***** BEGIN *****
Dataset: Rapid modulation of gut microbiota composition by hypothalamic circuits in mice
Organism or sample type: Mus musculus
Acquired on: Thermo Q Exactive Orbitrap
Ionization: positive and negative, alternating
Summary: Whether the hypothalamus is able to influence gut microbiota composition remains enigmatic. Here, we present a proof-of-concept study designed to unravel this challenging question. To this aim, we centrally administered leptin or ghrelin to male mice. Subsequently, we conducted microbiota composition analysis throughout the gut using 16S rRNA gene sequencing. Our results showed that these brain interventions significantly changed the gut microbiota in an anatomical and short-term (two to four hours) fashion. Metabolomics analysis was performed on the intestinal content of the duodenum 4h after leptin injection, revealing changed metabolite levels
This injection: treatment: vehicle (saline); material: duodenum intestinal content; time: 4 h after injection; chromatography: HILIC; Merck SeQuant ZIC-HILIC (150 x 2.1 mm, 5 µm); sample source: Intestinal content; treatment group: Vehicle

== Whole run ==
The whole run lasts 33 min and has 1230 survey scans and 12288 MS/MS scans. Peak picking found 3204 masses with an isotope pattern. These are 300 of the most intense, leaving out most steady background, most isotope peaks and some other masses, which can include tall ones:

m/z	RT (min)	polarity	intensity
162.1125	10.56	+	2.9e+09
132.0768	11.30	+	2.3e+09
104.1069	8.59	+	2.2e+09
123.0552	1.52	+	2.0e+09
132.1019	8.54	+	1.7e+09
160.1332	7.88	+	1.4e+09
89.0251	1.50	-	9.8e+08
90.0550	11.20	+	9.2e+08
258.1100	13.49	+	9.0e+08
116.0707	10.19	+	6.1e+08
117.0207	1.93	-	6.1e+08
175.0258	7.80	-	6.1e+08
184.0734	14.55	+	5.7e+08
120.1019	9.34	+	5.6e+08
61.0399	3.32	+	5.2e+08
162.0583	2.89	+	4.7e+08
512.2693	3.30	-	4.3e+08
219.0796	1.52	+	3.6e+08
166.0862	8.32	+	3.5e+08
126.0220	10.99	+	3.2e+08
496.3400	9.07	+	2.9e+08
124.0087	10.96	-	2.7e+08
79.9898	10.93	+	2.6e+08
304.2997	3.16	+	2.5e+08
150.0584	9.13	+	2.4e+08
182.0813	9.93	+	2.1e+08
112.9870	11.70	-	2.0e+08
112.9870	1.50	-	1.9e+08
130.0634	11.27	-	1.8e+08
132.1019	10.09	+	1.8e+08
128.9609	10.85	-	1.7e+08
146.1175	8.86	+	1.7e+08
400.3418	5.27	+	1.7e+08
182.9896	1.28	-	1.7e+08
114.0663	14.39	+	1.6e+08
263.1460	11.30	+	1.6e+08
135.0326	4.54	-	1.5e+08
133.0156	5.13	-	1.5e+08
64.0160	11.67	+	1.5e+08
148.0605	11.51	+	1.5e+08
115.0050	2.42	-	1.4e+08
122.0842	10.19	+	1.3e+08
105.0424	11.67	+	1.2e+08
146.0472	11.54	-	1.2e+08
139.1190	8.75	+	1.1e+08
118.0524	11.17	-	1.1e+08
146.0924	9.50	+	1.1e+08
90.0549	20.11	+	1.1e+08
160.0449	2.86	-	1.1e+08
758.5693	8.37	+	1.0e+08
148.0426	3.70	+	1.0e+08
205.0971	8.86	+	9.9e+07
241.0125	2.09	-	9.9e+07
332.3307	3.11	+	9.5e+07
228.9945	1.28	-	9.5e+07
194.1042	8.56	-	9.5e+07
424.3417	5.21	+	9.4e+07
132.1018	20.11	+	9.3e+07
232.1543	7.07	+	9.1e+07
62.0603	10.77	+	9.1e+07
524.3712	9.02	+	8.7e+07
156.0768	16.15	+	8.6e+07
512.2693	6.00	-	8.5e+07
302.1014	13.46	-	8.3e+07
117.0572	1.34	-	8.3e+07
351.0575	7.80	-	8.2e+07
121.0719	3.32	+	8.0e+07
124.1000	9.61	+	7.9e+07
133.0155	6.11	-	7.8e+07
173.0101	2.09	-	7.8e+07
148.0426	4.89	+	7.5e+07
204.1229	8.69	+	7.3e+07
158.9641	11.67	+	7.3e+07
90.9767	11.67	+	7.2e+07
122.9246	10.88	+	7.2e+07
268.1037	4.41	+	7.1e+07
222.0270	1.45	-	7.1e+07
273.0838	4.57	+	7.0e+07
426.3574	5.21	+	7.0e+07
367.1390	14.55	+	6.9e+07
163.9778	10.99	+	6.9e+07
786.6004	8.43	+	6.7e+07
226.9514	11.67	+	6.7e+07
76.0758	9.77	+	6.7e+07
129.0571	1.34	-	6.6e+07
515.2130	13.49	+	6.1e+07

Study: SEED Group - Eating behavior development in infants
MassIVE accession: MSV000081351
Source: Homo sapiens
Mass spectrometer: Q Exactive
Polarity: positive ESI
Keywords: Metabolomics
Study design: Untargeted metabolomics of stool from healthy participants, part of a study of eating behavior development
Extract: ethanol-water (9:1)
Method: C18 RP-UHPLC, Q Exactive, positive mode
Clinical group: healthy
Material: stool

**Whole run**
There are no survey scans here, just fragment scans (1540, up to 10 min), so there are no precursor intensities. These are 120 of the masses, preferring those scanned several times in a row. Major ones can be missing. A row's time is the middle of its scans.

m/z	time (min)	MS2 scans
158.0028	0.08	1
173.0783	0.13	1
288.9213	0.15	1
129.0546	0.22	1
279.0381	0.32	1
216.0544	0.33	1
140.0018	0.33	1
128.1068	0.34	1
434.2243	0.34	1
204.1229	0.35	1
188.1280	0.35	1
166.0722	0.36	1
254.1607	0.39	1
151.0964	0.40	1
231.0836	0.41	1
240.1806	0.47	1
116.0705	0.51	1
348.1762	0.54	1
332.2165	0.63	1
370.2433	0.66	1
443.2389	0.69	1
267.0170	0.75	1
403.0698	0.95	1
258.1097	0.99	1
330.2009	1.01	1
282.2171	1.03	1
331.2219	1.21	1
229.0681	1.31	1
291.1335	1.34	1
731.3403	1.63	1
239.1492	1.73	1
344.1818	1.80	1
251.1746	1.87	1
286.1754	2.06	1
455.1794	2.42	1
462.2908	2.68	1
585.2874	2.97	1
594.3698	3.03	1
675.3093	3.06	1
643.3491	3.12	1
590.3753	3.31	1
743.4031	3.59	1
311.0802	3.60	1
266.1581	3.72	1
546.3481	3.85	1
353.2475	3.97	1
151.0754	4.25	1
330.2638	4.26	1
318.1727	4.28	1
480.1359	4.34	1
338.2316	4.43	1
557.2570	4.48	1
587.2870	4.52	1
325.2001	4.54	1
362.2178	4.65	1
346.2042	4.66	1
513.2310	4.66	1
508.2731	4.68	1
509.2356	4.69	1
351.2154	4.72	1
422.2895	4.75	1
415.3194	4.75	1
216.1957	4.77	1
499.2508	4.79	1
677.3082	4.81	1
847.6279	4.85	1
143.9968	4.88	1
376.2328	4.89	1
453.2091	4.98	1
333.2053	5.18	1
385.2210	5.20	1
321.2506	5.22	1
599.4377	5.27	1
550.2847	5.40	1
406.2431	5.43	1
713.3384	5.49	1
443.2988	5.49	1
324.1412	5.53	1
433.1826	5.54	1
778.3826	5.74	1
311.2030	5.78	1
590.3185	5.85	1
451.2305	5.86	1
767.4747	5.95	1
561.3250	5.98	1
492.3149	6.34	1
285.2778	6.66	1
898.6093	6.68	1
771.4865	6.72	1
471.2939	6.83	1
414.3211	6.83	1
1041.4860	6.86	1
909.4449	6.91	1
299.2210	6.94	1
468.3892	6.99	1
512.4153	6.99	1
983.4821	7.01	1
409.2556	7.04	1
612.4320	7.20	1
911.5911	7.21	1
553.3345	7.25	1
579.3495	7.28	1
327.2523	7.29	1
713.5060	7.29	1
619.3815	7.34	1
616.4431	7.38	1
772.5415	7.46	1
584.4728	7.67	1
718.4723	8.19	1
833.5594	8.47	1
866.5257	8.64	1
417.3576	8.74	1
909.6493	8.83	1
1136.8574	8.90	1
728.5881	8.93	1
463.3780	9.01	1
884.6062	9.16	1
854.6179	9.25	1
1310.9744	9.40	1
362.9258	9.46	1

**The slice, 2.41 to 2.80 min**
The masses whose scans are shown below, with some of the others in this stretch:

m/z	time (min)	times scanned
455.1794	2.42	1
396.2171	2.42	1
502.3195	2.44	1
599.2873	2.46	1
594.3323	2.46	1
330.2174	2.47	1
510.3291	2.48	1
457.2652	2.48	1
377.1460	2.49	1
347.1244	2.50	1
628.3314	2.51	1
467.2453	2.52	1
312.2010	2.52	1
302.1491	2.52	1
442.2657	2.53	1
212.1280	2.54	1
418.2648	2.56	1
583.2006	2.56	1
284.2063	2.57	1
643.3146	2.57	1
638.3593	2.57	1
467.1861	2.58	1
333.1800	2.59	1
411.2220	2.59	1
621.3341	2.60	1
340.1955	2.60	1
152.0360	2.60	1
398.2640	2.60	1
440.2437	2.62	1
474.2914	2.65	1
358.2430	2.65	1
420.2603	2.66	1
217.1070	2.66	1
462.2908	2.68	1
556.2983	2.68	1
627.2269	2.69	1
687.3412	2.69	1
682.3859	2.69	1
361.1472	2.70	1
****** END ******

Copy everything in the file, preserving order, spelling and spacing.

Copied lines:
Dataset: Rapid modulation of gut microbiota composition by hypothalamic circuits in mice
Organism or sample type: Mus musculus
Acquired on: Thermo Q Exactive Orbitrap
Ionization: positive and negative, alternating
Summary: Whether the hypothalamus is able to influence gut microbiota composition remains enigmatic. Here, we present a proof-of-concept study designed to unravel this challenging question. To this aim, we centrally administered leptin or ghrelin to male mice. Subsequently, we conducted microbiota composition analysis throughout the gut using 16S rRNA gene sequencing. Our results showed that these brain interventions significantly changed the gut microbiota in an anatomical and short-term (two to four hours) fashion. Metabolomics analysis was performed on the intestinal content of the duodenum 4h after leptin injection, revealing changed metabolite levels
This injection: treatment: vehicle (saline); material: duodenum intestinal content; time: 4 h after injection; chromatography: HILIC; Merck SeQuant ZIC-HILIC (150 x 2.1 mm, 5 µm); sample source: Intestinal content; treatment group: Vehicle

== Whole run ==
The whole run lasts 33 min and has 1230 survey scans and 12288 MS/MS scans. Peak picking found 3204 masses with an isotope pattern. These are 300 of the most intense, leaving out most steady background, most isotope peaks and some other masses, which can include tall ones:

m/z	RT (min)	polarity	intensity
162.1125	10.56	+	2.9e+09
132.0768	11.30	+	2.3e+09
104.1069	8.59	+	2.2e+09
123.0552	1.52	+	2.0e+09
132.1019	8.54	+	1.7e+09
160.1332	7.88	+	1.4e+09
89.0251	1.50	-	9.8e+08
90.0550	11.20	+	9.2e+08
258.1100	13.49	+	9.0e+08
116.0707	10.19	+	6.1e+08
117.0207	1.93	-	6.1e+08
175.0258	7.80	-	6.1e+08
184.0734	14.55	+	5.7e+08
120.1019	9.34	+	5.6e+08
61.0399	3.32	+	5.2e+08
162.0583	2.89	+	4.7e+08
512.2693	3.30	-	4.3e+08
219.0796	1.52	+	3.6e+08
166.0862	8.32	+	3.5e+08
126.0220	10.99	+	3.2e+08
496.3400	9.07	+	2.9e+08
124.0087	10.96	-	2.7e+08
79.9898	10.93	+	2.6e+08
304.2997	3.16	+	2.5e+08
150.0584	9.13	+	2.4e+08
182.0813	9.93	+	2.1e+08
112.9870	11.70	-	2.0e+08
112.9870	1.50	-	1.9e+08
130.0634	11.27	-	1.8e+08
132.1019	10.09	+	1.8e+08
128.9609	10.85	-	1.7e+08
146.1175	8.86	+	1.7e+08
400.3418	5.27	+	1.7e+08
182.9896	1.28	-	1.7e+08
114.0663	14.39	+	1.6e+08
263.1460	11.30	+	1.6e+08
135.0326	4.54	-	1.5e+08
133.0156	5.13	-	1.5e+08
64.0160	11.67	+	1.5e+08
148.0605	11.51	+	1.5e+08
115.0050	2.42	-	1.4e+08
122.0842	10.19	+	1.3e+08
105.0424	11.67	+	1.2e+08
146.0472	11.54	-	1.2e+08
139.1190	8.75	+	1.1e+08
118.0524	11.17	-	1.1e+08
146.0924	9.50	+	1.1e+08
90.0549	20.11	+	1.1e+08
160.0449	2.86	-	1.1e+08
758.5693	8.37	+	1.0e+08
148.0426	3.70	+	1.0e+08
205.0971	8.86	+	9.9e+07
241.0125	2.09	-	9.9e+07
332.3307	3.11	+	9.5e+07
228.9945	1.28	-	9.5e+07
194.1042	8.56	-	9.5e+07
424.3417	5.21	+	9.4e+07
132.1018	20.11	+	9.3e+07
232.1543	7.07	+	9.1e+07
62.0603	10.77	+	9.1e+07
524.3712	9.02	+	8.7e+07
156.0768	16.15	+	8.6e+07
512.2693	6.00	-	8.5e+07
302.1014	13.46	-	8.3e+07
117.0572	1.34	-	8.3e+07
351.0575	7.80	-	8.2e+07
121.0719	3.32	+	8.0e+07
124.1000	9.61	+	7.9e+07
133.0155	6.11	-	7.8e+07
173.0101	2.09	-	7.8e+07
148.0426	4.89	+	7.5e+07
204.1229	8.69	+	7.3e+07
158.9641	11.67	+	7.3e+07
90.9767	11.67	+	7.2e+07
122.9246	10.88	+	7.2e+07
268.1037	4.41	+	7.1e+07
222.0270	1.45	-	7.1e+07
273.0838	4.57	+	7.0e+07
426.3574	5.21	+	7.0e+07
367.1390	14.55	+	6.9e+07
163.9778	10.99	+	6.9e+07
786.6004	8.43	+	6.7e+07
226.9514	11.67	+	6.7e+07
76.0758	9.77	+	6.7e+07
129.0571	1.34	-	6.6e+07
515.2130	13.49	+	6.1e+07

Study: SEED Group - Eating behavior development in infants
MassIVE accession: MSV000081351
Source: Homo sapiens
Mass spectrometer: Q Exactive
Polarity: positive ESI
Keywords: Metabolomics
Study design: Untargeted metabolomics of stool from healthy participants, part of a study of eating behavior development
Extract: ethanol-water (9:1)
Method: C18 RP-UHPLC, Q Exactive, positive mode
Clinical group: healthy
Material: stool

**Whole run**
There are no survey scans here, just fragment scans (1540, up to 10 min), so there are no precursor intensities. These are 120 of the masses, preferring those scanned several times in a row. Major ones can be missing. A row's time is the middle of its scans.

m/z	time (min)	MS2 scans
158.0028	0.08	1
173.0783	0.13	1
288.9213	0.15	1
129.0546	0.22	1
279.0381	0.32	1
216.0544	0.33	1
140.0018	0.33	1
128.1068	0.34	1
434.2243	0.34	1
204.1229	0.35	1
188.1280	0.35	1
166.0722	0.36	1
254.1607	0.39	1
151.0964	0.40	1
231.0836	0.41	1
240.1806	0.47	1
116.0705	0.51	1
348.1762	0.54	1
332.2165	0.63	1
370.2433	0.66	1
443.2389	0.69	1
267.0170	0.75	1
403.0698	0.95	1
258.1097	0.99	1
330.2009	1.01	1
282.2171	1.03	1
331.2219	1.21	1
229.0681	1.31	1
291.1335	1.34	1
731.3403	1.63	1
239.1492	1.73	1
344.1818	1.80	1
251.1746	1.87	1
286.1754	2.06	1
455.1794	2.42	1
462.2908	2.68	1
585.2874	2.97	1
594.3698	3.03	1
675.3093	3.06	1
643.3491	3.12	1
590.3753	3.31	1
743.4031	3.59	1
311.0802	3.60	1
266.1581	3.72	1
546.3481	3.85	1
353.2475	3.97	1
151.0754	4.25	1
330.2638	4.26	1
318.1727	4.28	1
480.1359	4.34	1
338.2316	4.43	1
557.2570	4.48	1
587.2870	4.52	1
325.2001	4.54	1
362.2178	4.65	1
346.2042	4.66	1
513.2310	4.66	1
508.2731	4.68	1
509.2356	4.69	1
351.2154	4.72	1
422.2895	4.75	1
415.3194	4.75	1
216.1957	4.77	1
499.2508	4.79	1
677.3082	4.81	1
847.6279	4.85	1
143.9968	4.88	1
376.2328	4.89	1
453.2091	4.98	1
333.2053	5.18	1
385.2210	5.20	1
321.2506	5.22	1
599.4377	5.27	1
550.2847	5.40	1
406.2431	5.43	1
713.3384	5.49	1
443.2988	5.49	1
324.1412	5.53	1
433.1826	5.54	1
778.3826	5.74	1
311.2030	5.78	1
590.3185	5.85	1
451.2305	5.86	1
767.4747	5.95	1
561.3250	5.98	1
492.3149	6.34	1
285.2778	6.66	1
898.6093	6.68	1
771.4865	6.72	1
471.2939	6.83	1
414.3211	6.83	1
1041.4860	6.86	1
909.4449	6.91	1
299.2210	6.94	1
468.3892	6.99	1
512.4153	6.99	1
983.4821	7.01	1
409.2556	7.04	1
612.4320	7.20	1
911.5911	7.21	1
553.3345	7.25	1
579.3495	7.28	1
327.2523	7.29	1
713.5060	7.29	1
619.3815	7.34	1
616.4431	7.38	1
772.5415	7.46	1
584.4728	7.67	1
718.4723	8.19	1
833.5594	8.47	1
866.5257	8.64	1
417.3576	8.74	1
909.6493	8.83	1
1136.8574	8.90	1
728.5881	8.93	1
463.3780	9.01	1
884.6062	9.16	1
854.6179	9.25	1
1310.9744	9.40	1
362.9258	9.46	1

**The slice, 2.41 to 2.80 min**
The masses whose scans are shown below, with some of the others in this stretch:

m/z	time (min)	times scanned
455.1794	2.42	1
396.2171	2.42	1
502.3195	2.44	1
599.2873	2.46	1
594.3323	2.46	1
330.2174	2.47	1
510.3291	2.48	1
457.2652	2.48	1
377.1460	2.49	1
347.1244	2.50	1
628.3314	2.51	1
467.2453	2.52	1
312.2010	2.52	1
302.1491	2.52	1
442.2657	2.53	1
212.1280	2.54	1
418.2648	2.56	1
583.2006	2.56	1
284.2063	2.57	1
643.3146	2.57	1
638.3593	2.57	1
467.1861	2.58	1
333.1800	2.59	1
411.2220	2.59	1
621.3341	2.60	1
340.1955	2.60	1
152.0360	2.60	1
398.2640	2.60	1
440.2437	2.62	1
474.2914	2.65	1
358.2430	2.65	1
420.2603	2.66	1
217.1070	2.66	1
462.2908	2.68	1
556.2983	2.68	1
627.2269	2.69	1
687.3412	2.69	1
682.3859	2.69	1
361.1472	2.70	1